The fuel filler tube assembly 12 is manufactured by forming the funnel insert 30 and expanding the second end 38 of the filler tube 32 to create the funnel member 40. The insert end 48 of the funnel insert 32 is positioned within the second end 38 of the filler tube 32 in fluid communication with the funnel member 40. The joint 34 between the filler tube 32 and funnel insert 30 is formed to mechanically or chemically secure to one another. The assembled fuel filler tube assembly 12 is connected to the fuel tank 14 and the automobile body 22.

The funnel insert 30 is formed by stamping a one-piece seamless tube having the larger first diameter portion 42 defining the inlet end 44 and the smaller second diameter portion 46 defining the insert end 48 including the integrally formed nozzle retainer 60. The stamping method may be progressive stamping, wherein sheet stock is formed into a circular blank that is drawn into a cup shape. This drawing method may include several dies in which the funnel insert is progressively formed or deep drawn to shape the first diameter portion 42, the second diameter portion 46, and the transition portion 26 therebetween. The inlet opening 54 of the funnel insert 30 is defined by rolling over an edge of the inlet end 44 to define the sealing surface 50 about the inlet opening 54. The nozzle retainer 60 is defined by piercing the nozzle opening 62 and the vent holes 64 in a bottom surface or insert end 48 of the drawn cup shape.

The filler tube 32 is formed by cutting tube stock to a desired length. The end of the tube stock to receive the funnel insert 30 is flared to create the funnel portion 40 by expanding the diameter of the tube through an end-forming process. For example, a first punch having a first diameter is forced into the second end 38 of the filler tube 32. Because the diameter of the first punch is larger than the diameter of the second end 38, the insertion of the punch expands the diameter of the second end 38. If necessary, this process is repeated with a second punch having a diameter larger than the first punch to expand the second end 38 farther. This process may be repeated as necessary to expand the diameter of the second end 38 of the filler tube 24 to the desired diameter without severely stressing or weakening the tube. The filler tube 32 is also bent to accommodate the geometry of a particular automotive vehicle application.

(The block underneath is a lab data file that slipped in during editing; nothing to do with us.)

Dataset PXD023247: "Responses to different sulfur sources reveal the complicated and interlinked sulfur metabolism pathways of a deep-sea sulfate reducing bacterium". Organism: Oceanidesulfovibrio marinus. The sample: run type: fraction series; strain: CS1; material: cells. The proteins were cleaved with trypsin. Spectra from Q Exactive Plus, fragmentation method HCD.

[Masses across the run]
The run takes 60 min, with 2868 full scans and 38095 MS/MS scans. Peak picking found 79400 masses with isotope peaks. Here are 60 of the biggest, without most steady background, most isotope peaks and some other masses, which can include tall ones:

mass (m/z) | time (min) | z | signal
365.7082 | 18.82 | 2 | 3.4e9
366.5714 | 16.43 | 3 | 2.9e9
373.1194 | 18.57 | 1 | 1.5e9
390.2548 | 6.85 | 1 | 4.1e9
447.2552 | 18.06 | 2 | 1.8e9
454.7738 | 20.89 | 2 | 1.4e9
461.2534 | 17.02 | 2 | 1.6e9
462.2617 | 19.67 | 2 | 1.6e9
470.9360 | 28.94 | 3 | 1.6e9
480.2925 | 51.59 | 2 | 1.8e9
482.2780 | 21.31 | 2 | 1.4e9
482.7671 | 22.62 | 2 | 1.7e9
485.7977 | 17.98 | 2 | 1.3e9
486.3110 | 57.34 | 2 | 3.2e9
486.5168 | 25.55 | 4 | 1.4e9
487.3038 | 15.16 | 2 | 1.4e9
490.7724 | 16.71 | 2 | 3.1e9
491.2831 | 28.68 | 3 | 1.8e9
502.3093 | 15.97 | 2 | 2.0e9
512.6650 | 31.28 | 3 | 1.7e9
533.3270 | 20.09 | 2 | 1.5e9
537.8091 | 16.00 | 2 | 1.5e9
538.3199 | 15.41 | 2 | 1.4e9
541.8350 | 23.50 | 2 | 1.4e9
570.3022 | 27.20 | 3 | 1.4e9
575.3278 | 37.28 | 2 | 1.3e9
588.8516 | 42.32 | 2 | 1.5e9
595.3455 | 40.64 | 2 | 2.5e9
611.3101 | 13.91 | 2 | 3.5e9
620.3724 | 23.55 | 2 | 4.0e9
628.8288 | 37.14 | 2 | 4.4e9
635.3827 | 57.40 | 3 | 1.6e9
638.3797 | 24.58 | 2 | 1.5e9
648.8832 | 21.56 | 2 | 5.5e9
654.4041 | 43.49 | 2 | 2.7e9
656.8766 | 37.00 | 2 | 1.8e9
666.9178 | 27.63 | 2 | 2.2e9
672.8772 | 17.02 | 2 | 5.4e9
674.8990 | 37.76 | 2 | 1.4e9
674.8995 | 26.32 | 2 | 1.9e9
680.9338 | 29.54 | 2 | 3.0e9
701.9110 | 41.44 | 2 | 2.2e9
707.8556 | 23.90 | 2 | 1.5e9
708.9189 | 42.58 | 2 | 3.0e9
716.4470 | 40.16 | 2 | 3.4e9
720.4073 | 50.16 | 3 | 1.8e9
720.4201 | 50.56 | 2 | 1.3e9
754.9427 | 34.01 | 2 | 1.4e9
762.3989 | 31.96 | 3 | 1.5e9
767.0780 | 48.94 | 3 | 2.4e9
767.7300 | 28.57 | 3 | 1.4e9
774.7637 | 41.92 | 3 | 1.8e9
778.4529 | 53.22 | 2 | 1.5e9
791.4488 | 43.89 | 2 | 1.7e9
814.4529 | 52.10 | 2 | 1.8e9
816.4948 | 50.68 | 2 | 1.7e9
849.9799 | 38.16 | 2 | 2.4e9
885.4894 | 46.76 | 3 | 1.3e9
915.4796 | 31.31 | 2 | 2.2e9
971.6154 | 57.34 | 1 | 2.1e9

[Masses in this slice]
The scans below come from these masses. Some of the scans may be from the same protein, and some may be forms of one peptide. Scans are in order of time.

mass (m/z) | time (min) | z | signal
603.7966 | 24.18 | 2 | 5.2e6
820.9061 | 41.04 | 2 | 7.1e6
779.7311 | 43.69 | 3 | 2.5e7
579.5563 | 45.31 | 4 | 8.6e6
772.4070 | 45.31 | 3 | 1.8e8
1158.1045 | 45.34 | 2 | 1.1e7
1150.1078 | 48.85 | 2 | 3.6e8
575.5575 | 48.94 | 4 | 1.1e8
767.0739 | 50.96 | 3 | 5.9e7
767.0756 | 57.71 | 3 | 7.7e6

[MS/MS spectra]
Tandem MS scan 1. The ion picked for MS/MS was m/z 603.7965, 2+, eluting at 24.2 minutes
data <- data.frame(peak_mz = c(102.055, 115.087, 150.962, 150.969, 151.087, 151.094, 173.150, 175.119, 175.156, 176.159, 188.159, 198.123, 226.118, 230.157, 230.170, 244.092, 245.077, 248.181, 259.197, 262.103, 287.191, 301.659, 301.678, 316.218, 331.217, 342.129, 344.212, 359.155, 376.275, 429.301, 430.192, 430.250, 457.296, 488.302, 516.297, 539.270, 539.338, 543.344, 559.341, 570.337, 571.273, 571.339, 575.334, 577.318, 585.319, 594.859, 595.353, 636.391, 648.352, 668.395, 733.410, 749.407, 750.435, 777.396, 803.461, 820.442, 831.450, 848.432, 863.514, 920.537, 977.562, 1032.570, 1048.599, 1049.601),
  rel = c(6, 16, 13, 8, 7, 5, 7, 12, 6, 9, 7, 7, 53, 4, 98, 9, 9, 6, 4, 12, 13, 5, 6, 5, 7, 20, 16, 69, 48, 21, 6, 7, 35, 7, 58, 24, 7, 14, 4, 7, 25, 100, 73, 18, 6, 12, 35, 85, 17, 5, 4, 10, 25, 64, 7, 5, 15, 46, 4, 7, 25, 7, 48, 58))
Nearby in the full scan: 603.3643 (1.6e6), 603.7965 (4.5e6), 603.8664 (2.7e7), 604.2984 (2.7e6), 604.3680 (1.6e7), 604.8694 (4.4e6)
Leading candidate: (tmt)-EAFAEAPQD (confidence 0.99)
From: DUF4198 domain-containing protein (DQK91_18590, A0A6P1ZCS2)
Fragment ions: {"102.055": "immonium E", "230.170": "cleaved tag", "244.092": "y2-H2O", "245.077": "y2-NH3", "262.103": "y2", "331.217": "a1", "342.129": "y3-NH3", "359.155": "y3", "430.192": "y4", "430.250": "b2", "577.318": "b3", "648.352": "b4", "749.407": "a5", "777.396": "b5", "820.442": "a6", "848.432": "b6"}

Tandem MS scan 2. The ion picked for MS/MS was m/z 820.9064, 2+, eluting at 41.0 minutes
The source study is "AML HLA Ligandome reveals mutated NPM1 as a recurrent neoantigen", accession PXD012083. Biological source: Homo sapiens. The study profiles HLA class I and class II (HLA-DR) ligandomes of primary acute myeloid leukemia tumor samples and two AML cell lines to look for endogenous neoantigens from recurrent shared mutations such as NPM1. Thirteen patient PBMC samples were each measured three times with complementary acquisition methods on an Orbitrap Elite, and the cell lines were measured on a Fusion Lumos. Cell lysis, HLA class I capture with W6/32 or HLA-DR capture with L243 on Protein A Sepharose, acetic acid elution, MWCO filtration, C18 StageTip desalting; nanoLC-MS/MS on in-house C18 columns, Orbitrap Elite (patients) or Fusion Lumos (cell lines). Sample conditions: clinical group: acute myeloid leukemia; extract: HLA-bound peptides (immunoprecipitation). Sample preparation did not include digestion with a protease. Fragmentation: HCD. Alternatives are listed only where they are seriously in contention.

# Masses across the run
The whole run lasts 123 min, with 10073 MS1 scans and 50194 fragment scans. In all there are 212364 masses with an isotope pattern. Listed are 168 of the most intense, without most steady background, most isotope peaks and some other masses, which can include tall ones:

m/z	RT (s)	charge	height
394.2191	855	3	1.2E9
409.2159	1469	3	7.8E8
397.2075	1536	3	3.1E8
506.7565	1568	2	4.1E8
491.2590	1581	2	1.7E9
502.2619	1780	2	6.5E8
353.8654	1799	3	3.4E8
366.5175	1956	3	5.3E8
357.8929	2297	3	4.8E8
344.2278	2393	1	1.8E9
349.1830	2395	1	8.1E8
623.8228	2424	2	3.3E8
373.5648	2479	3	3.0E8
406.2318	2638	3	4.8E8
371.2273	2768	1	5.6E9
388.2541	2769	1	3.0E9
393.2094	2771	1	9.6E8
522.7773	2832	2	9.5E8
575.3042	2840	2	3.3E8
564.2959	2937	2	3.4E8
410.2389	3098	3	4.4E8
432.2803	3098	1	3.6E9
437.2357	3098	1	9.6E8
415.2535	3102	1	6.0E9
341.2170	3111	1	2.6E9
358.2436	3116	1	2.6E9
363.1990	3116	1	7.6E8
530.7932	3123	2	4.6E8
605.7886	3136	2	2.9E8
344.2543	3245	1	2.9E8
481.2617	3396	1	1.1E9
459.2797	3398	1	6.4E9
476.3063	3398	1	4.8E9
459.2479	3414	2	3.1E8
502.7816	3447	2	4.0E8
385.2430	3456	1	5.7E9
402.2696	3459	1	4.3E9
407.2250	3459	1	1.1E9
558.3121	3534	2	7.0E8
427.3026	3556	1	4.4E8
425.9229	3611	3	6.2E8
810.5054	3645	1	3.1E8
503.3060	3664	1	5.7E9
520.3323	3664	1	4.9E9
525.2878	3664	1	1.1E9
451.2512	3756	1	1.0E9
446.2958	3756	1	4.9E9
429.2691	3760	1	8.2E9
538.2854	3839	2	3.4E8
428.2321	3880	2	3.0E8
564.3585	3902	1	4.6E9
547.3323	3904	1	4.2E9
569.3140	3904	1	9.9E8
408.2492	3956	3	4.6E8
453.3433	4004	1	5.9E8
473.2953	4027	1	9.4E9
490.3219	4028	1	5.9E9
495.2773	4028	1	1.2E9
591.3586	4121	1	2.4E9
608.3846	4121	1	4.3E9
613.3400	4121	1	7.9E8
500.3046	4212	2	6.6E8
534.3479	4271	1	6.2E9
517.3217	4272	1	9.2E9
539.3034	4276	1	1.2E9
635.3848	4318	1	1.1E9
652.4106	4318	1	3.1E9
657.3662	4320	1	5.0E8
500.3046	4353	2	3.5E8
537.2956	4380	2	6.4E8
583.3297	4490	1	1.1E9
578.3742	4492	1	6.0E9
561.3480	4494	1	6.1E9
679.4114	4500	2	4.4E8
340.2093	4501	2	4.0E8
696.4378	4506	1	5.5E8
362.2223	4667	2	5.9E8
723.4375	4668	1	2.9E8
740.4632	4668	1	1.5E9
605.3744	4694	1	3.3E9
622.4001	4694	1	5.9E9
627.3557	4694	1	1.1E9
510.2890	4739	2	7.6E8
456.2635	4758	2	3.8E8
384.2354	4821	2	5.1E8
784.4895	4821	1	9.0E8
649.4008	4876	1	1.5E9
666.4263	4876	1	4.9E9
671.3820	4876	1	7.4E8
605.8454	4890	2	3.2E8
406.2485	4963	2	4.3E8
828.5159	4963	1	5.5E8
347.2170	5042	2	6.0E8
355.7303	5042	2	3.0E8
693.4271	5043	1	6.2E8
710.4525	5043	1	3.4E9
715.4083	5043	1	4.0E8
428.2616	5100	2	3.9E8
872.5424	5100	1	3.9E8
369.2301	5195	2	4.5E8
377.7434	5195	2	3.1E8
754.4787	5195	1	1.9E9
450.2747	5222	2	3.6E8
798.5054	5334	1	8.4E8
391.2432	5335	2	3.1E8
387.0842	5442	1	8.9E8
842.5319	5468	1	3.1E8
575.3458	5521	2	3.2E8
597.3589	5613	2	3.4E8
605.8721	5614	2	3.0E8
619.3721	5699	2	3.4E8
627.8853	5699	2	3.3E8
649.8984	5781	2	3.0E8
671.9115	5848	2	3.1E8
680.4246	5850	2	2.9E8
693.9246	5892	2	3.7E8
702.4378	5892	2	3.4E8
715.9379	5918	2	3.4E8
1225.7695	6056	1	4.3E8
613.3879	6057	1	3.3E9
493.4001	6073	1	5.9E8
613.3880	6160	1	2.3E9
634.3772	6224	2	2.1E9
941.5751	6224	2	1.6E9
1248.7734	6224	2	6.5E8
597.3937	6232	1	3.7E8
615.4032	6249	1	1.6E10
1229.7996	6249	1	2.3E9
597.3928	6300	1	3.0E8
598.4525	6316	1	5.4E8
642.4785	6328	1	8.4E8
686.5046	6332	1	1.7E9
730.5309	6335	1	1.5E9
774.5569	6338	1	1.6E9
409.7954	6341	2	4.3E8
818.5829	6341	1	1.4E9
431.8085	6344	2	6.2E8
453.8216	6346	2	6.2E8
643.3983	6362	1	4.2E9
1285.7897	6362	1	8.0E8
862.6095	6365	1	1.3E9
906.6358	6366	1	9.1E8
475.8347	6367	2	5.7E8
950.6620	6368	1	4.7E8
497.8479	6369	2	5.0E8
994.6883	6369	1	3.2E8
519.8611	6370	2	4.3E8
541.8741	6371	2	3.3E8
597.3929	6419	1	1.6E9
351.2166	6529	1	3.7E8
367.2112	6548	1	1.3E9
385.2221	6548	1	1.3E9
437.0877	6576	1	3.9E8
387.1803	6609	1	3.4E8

With reference to FIG. 7, the threads 52 may be formed in the funnel insert 30 by a forming tool 90 including wheels 92, 94, which in combination are of appropriate shape to form the threads 52 in the sidewall of the funnel insert 30. The wheels 92, 94, which are mounted on shafts 96, 98, spin in directions A, B as they press on the sidewall 38 to form the threads 36. This spinning allows forming tool 90 to form the periphery of the funnel insert 30 about the inlet opening 54.

With reference to FIG. 8, another method of forming threads 52 in the funnel insert 30 is provided. The threads 52 are made by a crimping tool 100, which includes crimping halves 102, 104. The sidewall is placed between crimping halves 102, 104, which are pressed together in directions A, B to form the threads 52. This process is repeated along the sidewall 38 until the threads 52 are completely formed in the funnel insert 30 about the inlet opening 54.

The funnel insert 30 and filler tube 32 are aligned and joined by the joint 34, which may be a weld, braze, adhesive, or some other mechanical or chemical joint. The integrity of the funnel insert 30, filler tube 32 and the joint 34 may be leak tested to verify the integrity of the components and their interconnection.

The description of the invention is merely exemplary in nature and, thus, variations that do not depart from the gist of the invention are intended to be within the scope of the invention. Such variations are not to be regarded as a departure from the spirit and scope of the invention.

Patent Citations
Cited PatentFiling datePublication dateApplicantTitle
US2033931Feb 20, 1933Mar 17, 1936American Can CoOil dispensing device
US2104461May 16, 1936Jan 4, 1938Ford Motor CoAutomobile fuel tank
US2319567Sep 30, 1940May 18, 1943Spraying Systems CoMethod of filling tanks
US2331234Nov 24, 1939Oct 5, 1943Rush Erwin EStrainer funnel
US2336430Feb 15, 1941Dec 7, 1943Western Electric CoSeparating apparatus
US3044270Jan 18, 1960Jul 17, 1962Biever Robert EAnti-splash liquid gas filler
US3180376Jan 15, 1962Apr 27, 1965IttSupply tank for viscous materials